Nope. It’s not. I think that celebrities often have the opportunity to inspire and enlighten us (yes, even in positive ways) and we can have a personal attachment to their work. Maybe you and your mom used to listen to Michael Jackson and when he died you felt a little pang of sadness as the man responsible for a big part of your life was no longer there. But unless you were one of those snobby kids in elementary school who got to meet celebrities every week because your dad was an important jerk, you did not personally know them. There is no way that the passing of a man or woman you had never even seen quantifies as a full-on tragic event in your life. And if it does, then be so thankful that you must be unfamiliar with an actual personal tragedy. 

4. “Too soon?” 

Chances are, yeah, armpit-wipe, too soon. I understand that the death of a celebrity isn’t exactly a calamity, so it’s not that your jokes are even offensive. They’re just so annoying. And you know it. It’s why you ask, “too soon?” after you make it with your lips pursed in a snide smirk in full douche-mode. These may even be ok if every 1 in 10 were remotely funny. But they are not, and they exist solely to annoy other human beings, so, if only for comedy’s sake, stop. 

5. “I can’t believe people are talking about the death of [insert celebrity] instead of [insert important and upsetting news story]!” 

I agree that international news, domestic issues, and topics that can actually affect the day to day well-being of citizens and our world as a whole should be discussed more than a celebrity who none of us knew personally. However, the keyword is should, not will. If you have a recurring expectation that our culture isn’t obsessed with celebrities and less inclined to listen to really upsetting news than Radiohead is of only being remembered for “Creep”, then I invite you to take a healthy swig of cynicism. People are always going to choose to talk about the celebrity, and that has been the case since people went to see Jesus because they heard he did cool magic tricks. It comforts people in a world that’s much bigger and more demanding than one can handle easily to focus on the nostalgic aspects a few songs or a few movies have had on their lives. Sometimes people want to talk about how Jumanji made them really happy as kids instead of unending political corruption. Maybe they know spitting air about it isn’t going to solve anything, but a nice conversation about a silly movie can make someone happy, if only for a moment. I agree that world issues are more important and should be talked about, but to expect people to drop entertainment escapism in exchange for another bleak reminder of our screwed up world is a fruitless endeavor and not worth getting mad about.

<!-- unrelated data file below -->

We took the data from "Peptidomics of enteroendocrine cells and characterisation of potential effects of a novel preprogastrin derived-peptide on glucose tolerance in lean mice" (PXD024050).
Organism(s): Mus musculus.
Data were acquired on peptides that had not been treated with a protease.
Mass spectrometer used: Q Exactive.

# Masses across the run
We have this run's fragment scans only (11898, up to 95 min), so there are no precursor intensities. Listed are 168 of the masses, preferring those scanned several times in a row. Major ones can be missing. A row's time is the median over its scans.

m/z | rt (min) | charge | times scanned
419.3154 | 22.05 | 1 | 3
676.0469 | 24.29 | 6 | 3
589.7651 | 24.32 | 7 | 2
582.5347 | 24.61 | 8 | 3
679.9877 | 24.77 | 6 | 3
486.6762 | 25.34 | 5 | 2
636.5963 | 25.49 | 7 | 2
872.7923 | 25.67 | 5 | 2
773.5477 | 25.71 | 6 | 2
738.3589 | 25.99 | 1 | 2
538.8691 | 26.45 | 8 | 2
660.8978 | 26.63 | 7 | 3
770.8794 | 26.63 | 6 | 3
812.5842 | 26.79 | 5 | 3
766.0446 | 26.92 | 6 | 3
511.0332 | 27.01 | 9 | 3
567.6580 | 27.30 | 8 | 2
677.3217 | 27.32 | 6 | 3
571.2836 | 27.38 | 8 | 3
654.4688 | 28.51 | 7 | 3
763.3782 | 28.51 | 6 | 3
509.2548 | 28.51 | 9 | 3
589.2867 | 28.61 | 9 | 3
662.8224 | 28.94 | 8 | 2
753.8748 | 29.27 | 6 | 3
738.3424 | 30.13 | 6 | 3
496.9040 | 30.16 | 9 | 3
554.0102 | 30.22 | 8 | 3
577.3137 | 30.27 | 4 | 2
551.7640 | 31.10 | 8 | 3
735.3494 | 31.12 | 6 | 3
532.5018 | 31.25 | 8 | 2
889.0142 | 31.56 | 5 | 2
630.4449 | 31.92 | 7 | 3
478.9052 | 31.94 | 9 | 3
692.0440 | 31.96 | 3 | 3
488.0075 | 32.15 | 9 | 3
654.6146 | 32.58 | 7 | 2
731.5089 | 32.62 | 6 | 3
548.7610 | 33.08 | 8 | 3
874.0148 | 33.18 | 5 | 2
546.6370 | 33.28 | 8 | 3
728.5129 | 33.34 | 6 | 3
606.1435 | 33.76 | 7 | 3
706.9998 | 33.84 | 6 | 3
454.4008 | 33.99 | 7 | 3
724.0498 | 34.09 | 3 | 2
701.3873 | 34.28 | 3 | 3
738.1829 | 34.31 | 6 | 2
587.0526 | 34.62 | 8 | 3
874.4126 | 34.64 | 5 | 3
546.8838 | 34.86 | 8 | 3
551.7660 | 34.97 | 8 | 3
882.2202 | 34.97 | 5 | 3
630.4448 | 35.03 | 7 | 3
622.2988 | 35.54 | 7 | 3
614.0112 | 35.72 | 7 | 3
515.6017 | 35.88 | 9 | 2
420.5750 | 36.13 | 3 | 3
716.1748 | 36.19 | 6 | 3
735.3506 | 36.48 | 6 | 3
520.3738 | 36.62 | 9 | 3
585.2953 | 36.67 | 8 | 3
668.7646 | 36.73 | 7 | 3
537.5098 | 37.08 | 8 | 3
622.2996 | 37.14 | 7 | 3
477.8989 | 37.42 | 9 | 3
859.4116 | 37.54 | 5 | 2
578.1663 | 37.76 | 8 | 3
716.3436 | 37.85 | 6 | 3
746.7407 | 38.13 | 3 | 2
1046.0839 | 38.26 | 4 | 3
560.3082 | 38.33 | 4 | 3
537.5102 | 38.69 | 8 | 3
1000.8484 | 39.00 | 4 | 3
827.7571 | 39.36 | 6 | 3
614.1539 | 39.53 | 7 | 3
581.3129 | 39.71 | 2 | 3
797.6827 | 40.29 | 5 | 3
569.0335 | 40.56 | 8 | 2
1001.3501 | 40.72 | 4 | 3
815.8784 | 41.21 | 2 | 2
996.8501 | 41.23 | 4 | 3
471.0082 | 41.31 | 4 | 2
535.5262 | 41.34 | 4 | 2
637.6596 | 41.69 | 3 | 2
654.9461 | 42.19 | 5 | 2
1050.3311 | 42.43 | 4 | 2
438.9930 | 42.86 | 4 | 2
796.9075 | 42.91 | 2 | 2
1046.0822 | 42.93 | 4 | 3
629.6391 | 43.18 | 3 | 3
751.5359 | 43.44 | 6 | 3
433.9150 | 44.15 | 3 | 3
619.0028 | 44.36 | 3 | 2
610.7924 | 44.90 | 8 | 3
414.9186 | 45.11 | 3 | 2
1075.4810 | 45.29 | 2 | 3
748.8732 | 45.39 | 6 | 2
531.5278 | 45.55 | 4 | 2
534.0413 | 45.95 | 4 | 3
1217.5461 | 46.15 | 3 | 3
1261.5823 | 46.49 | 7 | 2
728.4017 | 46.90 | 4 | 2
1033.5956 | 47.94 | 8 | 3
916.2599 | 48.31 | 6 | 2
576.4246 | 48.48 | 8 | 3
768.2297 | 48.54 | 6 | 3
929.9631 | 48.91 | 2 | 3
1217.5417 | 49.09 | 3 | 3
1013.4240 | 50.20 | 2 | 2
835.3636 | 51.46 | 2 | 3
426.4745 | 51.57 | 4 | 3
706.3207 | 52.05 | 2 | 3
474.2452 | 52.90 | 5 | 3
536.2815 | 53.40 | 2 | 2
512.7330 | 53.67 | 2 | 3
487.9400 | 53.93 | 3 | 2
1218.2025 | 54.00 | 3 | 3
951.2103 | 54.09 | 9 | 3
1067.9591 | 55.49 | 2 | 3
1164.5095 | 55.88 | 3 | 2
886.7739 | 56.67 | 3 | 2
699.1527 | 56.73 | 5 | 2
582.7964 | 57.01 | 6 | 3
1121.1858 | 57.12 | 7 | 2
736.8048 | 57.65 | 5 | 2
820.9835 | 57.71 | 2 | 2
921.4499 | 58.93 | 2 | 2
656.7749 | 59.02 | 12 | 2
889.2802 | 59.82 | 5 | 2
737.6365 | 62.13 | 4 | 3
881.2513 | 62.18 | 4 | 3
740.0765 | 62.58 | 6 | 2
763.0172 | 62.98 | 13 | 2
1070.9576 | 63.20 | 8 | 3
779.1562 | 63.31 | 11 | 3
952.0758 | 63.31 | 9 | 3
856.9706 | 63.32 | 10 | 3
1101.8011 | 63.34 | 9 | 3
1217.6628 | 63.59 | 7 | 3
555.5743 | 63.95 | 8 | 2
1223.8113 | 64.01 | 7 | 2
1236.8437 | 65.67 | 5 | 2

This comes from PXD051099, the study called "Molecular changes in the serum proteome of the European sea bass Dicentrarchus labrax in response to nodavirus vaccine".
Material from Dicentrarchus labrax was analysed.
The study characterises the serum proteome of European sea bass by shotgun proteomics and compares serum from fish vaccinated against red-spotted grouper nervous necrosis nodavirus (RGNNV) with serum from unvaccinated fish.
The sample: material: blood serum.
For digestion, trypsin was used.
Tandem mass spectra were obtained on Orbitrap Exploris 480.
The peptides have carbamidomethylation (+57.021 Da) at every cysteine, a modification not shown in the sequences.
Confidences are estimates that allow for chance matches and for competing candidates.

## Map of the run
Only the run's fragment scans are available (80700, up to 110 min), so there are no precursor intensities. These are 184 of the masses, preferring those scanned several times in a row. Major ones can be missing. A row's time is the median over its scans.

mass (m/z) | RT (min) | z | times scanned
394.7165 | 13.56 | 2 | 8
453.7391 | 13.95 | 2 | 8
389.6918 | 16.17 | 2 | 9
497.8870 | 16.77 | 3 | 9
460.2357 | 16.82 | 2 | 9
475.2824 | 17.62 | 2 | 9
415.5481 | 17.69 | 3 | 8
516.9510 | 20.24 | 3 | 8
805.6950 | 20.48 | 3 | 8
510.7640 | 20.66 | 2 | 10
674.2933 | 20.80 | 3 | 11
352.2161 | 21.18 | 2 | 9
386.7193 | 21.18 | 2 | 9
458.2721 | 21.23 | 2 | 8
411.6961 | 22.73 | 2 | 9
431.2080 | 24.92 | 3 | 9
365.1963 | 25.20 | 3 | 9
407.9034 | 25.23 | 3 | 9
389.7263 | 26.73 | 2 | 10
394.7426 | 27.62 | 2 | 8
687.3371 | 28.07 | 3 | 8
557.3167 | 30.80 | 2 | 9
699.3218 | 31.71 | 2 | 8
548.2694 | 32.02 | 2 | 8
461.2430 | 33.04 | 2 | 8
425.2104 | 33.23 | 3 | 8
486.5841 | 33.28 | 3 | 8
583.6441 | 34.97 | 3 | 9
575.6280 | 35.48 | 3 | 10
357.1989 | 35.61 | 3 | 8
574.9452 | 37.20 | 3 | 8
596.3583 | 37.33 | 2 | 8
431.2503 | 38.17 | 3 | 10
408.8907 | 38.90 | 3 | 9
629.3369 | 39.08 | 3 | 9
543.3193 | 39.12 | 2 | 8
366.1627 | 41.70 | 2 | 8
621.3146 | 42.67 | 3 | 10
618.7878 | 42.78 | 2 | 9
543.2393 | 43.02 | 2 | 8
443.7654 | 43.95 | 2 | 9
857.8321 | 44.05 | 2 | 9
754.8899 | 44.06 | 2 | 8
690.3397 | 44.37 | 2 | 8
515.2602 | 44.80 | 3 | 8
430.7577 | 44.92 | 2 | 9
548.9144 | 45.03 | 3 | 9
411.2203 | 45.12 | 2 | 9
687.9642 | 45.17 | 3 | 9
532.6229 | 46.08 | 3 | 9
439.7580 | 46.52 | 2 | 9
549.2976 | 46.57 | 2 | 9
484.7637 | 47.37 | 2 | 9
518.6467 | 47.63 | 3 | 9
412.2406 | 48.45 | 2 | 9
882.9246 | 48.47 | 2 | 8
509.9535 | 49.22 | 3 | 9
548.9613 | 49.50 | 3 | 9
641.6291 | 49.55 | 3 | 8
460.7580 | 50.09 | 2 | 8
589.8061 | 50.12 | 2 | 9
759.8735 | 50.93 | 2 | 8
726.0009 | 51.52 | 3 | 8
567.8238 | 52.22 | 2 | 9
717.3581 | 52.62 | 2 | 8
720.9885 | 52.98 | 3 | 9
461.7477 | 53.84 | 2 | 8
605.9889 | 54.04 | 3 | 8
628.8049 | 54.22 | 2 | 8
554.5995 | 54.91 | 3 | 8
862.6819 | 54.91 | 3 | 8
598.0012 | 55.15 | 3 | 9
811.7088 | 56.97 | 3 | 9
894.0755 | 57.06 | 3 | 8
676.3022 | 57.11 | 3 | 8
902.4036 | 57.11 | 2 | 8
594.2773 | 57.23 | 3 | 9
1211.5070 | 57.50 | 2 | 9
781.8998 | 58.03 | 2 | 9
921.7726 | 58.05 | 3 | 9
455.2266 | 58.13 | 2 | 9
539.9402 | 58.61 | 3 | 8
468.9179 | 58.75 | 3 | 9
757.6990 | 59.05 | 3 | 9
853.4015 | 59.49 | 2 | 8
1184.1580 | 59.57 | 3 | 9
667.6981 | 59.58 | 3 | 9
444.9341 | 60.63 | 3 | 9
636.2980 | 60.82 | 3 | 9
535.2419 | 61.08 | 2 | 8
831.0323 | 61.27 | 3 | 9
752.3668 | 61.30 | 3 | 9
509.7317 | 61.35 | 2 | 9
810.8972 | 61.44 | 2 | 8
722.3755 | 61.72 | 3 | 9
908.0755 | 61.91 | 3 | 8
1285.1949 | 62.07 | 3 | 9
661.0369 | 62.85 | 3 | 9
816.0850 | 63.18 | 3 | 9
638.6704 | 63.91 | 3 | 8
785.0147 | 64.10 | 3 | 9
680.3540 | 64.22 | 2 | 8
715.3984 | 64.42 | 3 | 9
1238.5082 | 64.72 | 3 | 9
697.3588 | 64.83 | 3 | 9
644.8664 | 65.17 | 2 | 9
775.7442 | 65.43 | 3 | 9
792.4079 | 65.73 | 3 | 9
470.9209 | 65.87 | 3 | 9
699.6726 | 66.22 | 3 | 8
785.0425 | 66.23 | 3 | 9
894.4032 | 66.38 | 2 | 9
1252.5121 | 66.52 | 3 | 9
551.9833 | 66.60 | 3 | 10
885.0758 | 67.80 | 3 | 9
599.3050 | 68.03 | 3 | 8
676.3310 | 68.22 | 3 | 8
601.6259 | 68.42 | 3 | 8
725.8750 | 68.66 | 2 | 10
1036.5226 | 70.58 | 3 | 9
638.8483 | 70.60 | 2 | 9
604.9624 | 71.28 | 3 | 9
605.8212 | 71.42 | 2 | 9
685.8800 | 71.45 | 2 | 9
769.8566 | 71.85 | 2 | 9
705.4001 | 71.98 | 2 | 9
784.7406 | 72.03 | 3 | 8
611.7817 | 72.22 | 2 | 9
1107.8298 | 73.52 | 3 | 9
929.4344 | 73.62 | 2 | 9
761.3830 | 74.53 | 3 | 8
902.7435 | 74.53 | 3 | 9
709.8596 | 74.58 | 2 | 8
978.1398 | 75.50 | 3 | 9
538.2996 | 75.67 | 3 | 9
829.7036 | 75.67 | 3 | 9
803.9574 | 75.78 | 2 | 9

It’s naïve to pretend that celebrities are just normal people with different jobs--they represent something larger to a greater number of people. When they pass, it is an event, if not exactly a national catastrophe. The best way to honor them is a brief and kind word in humble and warm remembrance of what they added to people’s lives, because entertainment, believe it or not, is important to people.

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This article has not been reviewed by Odyssey HQ and solely reflects the ideas and opinions of the creator.